Mahakuta Pillar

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Mahakuta Pillar (Kannada: ಮಹಾಕೂಟ ಸ್ತಂಭ) in the town of Mahakuta in present day Bagalkot district of India's Karnataka state is the source of an important Badami Chalukya inscription called Mahakuta pillar inscription ascribed to king Mangalesa, second son of Pulakesi I. It is made of fine grained sandstone. Dated 595 CE, the inscription is written in Sanskrit language and old Kannada script[1] and details important information about the Chalukya lineage, their military expeditions, their conquests and early monuments. The pillar was found lying near the Mahakutesvara temple and was transferred to the Bijapur Archaeological museum in 1920. The alternate date suggested for the inscription is 602[2]

According to the Mahakuta pillar inscription, Pulakesi I had two sons, Kirtivarman I and Mangalesa and the Mukutesvara temple (called Mahakutesvara temple today) was built by Pulakesi I and that this was the first major monument built during their rule.[3] The inscription confirms that Pulakesi I was also called Ranavikrama and that he was the first king of the dynasty to take a title of Satyasraya.[4] The inscription describes Mangalesas proposed plans of a major invasion up to the Gangetic region and in possible exaggeration, claims his elder brother Kirtivarman I the conqueror of fourteen nations including Vanga, Kalinga, Anga, Vattura, Magadha and Madraka all located north of Badami and the nations of Kerala, Gangas, Mushaka, Pandya, Dramila, Choliya (Chola), Aluka (Alupas) and Vaijayanti (Banavasi).[5]

Notes[edit]

  1. ^ The Mahakuta Pillar and Its Temples,pp 253, Carol Radcliffe Bolon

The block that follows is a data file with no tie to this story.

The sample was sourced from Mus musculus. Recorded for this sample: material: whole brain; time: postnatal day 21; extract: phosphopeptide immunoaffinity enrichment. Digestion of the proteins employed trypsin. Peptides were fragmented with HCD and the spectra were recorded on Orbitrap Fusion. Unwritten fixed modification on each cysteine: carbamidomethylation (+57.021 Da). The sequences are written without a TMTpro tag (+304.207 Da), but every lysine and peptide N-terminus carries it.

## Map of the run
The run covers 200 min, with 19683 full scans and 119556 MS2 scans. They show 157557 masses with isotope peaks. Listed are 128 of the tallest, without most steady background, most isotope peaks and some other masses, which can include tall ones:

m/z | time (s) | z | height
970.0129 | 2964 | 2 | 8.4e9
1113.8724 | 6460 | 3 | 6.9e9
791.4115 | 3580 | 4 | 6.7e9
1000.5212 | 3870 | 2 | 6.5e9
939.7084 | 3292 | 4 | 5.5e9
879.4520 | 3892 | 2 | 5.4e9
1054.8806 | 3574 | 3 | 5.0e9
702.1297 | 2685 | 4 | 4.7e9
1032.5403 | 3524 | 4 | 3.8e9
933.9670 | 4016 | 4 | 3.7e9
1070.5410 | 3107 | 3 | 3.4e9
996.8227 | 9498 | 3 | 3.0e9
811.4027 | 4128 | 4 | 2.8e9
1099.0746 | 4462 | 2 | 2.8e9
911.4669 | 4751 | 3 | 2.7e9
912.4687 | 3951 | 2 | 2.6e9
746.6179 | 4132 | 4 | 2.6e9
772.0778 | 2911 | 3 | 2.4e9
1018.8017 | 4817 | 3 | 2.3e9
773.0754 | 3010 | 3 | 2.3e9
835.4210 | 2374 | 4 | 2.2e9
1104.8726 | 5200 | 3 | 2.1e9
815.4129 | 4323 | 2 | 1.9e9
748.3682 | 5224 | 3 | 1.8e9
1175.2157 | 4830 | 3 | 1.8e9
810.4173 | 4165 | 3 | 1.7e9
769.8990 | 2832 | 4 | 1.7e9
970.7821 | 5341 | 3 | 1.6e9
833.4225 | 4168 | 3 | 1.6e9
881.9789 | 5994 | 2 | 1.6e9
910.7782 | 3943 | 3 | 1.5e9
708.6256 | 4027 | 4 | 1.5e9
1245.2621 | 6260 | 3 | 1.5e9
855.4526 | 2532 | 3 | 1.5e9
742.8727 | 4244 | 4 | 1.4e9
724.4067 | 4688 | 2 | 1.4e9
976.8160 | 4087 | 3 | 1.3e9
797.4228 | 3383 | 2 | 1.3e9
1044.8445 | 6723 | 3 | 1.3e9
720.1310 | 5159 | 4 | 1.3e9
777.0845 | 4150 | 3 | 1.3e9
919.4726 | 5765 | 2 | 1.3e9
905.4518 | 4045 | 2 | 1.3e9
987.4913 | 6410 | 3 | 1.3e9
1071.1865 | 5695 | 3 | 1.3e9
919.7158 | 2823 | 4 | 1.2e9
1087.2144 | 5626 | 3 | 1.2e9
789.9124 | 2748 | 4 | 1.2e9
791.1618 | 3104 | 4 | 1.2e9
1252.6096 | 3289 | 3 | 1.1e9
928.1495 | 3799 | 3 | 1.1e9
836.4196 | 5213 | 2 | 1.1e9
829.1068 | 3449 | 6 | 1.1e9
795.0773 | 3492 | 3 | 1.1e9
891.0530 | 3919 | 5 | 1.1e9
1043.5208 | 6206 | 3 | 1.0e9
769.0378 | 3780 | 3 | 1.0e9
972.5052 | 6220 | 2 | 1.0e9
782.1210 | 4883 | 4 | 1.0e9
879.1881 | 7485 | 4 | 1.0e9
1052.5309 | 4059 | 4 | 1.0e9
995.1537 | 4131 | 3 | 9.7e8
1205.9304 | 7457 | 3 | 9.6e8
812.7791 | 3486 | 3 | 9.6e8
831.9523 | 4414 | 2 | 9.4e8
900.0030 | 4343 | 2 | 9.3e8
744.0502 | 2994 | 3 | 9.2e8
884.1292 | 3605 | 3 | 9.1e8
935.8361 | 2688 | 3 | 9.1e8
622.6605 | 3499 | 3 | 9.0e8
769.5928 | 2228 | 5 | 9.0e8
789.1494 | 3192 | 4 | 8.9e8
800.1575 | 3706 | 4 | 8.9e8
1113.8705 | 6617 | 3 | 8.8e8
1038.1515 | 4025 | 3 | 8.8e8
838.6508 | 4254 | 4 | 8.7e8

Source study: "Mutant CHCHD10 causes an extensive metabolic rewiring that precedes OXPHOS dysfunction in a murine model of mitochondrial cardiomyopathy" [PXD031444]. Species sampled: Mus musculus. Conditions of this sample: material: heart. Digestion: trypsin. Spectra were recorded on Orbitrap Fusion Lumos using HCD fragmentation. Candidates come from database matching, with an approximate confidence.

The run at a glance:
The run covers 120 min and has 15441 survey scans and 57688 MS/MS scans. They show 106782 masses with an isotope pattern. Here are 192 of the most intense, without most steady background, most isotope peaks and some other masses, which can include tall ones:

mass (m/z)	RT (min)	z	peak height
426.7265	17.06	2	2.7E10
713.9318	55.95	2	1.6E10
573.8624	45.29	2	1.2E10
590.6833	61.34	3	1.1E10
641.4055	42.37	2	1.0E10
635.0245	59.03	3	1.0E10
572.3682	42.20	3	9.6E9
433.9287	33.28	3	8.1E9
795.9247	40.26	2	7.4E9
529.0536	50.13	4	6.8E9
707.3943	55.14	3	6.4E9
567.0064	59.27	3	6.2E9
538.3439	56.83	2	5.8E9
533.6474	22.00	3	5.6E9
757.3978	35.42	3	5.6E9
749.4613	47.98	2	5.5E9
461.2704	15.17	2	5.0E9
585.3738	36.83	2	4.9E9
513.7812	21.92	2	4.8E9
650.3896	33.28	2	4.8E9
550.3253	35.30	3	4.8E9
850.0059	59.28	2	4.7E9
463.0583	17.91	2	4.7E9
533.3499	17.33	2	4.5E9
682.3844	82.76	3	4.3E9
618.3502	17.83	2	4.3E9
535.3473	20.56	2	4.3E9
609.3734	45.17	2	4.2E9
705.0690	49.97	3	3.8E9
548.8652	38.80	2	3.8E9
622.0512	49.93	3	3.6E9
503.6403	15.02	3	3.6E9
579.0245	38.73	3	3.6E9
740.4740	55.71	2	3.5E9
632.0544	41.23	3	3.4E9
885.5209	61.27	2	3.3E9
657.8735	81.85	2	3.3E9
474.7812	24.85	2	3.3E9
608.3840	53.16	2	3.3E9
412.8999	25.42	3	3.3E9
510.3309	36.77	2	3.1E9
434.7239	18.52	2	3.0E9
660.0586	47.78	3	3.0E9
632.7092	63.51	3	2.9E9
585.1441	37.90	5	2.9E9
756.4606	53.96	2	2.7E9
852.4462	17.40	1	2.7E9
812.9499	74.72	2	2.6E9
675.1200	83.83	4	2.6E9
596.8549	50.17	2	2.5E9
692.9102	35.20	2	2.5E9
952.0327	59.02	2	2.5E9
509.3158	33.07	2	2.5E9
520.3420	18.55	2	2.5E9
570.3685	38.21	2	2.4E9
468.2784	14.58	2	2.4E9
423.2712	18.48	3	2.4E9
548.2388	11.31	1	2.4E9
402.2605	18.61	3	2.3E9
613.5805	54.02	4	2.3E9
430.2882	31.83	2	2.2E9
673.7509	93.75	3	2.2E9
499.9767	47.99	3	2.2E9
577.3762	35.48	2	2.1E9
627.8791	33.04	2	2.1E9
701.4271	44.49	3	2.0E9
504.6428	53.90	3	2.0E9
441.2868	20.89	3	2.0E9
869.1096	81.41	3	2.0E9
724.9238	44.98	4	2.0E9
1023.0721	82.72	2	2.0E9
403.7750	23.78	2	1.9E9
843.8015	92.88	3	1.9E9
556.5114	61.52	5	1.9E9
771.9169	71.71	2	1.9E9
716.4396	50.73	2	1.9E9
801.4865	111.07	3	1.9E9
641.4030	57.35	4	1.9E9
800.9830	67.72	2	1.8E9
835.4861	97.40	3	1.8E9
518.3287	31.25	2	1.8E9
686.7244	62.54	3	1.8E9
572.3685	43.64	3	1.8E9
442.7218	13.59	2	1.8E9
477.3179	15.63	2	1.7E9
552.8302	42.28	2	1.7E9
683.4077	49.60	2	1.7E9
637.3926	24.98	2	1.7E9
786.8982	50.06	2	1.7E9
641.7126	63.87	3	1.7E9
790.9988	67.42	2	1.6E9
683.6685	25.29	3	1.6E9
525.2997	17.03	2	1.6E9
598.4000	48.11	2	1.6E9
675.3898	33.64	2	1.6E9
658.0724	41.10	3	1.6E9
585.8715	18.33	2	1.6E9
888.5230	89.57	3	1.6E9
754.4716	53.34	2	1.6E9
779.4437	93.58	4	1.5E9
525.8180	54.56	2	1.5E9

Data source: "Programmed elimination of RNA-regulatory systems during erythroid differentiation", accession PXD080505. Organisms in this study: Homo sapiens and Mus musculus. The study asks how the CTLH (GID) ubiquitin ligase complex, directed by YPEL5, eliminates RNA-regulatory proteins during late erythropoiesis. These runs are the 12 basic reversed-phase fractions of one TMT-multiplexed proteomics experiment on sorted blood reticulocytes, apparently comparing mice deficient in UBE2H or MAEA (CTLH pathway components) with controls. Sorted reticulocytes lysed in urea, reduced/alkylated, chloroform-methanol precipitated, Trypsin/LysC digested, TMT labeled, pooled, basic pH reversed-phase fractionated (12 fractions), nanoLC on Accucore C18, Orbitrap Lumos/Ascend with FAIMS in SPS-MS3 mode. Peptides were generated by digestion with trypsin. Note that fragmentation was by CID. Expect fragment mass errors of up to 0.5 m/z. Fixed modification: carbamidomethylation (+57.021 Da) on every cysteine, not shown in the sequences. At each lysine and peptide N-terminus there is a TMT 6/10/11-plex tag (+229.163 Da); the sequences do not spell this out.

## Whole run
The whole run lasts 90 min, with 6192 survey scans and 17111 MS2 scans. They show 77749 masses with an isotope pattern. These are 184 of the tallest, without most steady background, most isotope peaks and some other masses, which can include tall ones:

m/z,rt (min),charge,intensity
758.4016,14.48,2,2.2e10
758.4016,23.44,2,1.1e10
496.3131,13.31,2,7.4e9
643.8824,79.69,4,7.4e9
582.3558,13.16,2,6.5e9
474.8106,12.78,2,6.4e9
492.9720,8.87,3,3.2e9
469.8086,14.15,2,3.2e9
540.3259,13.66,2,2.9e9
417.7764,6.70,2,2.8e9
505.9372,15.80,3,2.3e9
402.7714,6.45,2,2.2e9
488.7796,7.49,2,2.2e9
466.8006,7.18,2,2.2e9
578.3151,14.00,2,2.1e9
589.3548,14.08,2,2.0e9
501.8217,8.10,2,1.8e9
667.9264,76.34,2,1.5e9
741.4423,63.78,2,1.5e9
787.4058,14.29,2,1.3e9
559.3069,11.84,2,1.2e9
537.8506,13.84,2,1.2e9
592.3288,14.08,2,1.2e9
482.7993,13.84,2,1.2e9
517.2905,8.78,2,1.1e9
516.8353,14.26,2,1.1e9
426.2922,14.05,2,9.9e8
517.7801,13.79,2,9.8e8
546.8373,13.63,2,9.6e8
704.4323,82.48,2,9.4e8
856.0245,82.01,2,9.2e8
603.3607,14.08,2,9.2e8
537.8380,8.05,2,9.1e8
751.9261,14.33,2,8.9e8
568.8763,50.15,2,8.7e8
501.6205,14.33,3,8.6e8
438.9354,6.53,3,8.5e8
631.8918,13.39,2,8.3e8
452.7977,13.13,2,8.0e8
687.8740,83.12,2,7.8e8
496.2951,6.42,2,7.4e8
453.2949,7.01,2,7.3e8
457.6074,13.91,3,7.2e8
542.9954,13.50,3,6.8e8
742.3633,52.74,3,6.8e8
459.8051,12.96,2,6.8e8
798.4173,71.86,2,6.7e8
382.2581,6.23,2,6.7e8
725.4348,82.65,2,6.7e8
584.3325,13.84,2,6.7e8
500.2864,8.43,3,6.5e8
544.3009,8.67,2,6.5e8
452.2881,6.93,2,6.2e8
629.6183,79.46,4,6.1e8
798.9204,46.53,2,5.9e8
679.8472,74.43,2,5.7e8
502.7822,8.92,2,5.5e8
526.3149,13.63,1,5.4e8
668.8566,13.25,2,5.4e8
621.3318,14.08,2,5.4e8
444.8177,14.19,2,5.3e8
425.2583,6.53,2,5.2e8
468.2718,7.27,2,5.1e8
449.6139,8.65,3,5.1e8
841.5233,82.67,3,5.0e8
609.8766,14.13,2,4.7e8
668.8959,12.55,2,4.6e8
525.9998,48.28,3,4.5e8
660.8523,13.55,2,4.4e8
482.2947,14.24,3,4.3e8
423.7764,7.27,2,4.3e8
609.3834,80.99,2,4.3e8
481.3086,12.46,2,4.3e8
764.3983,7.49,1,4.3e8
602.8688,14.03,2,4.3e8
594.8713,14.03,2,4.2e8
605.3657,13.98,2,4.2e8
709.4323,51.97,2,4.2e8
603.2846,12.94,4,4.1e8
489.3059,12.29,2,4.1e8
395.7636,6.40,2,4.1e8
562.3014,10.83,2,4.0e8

2. ^ Some scholars prefer not to date the pillar prior to 602. However Michell suggested that the pillar may have been erected on a previous standing temple on the same location. Henry Cousens however differs in that he believes the Mahakutesvara temple was built before the erection of the pillar during the time of Pulakesi I, The Mahakuta Pillar and Its Temples, pp 253, Carol Radcliffe Bolon
  3. ^ According to Dr. P.B. Desai, from the Mudhol plates, it seemed likely that Pulakesi I may have had three sons. This confusion was put to rest by the evidence in the Mahakuta pillar inscription made 30 years after Pulakesi's death where the "dual" number has been used to indicate that there were only two sons, K.V. Ramesh, Chalukyas of Vatapi, pp 46
  4. ^ K.V. Ramesh,Chalukyas of Vatapi, pp 34
  5. ^ However, according to K.V.Ramesh, modern historians concede that Kirtivarman may have conquered only the Alupas in coastal Karnataka, the Banavasi Kadambas and the Mauryas of Konkan and dismiss the rest as exaggeration. K.V. Ramesh, Chalukyas of Vatapi, pp 50

References[edit]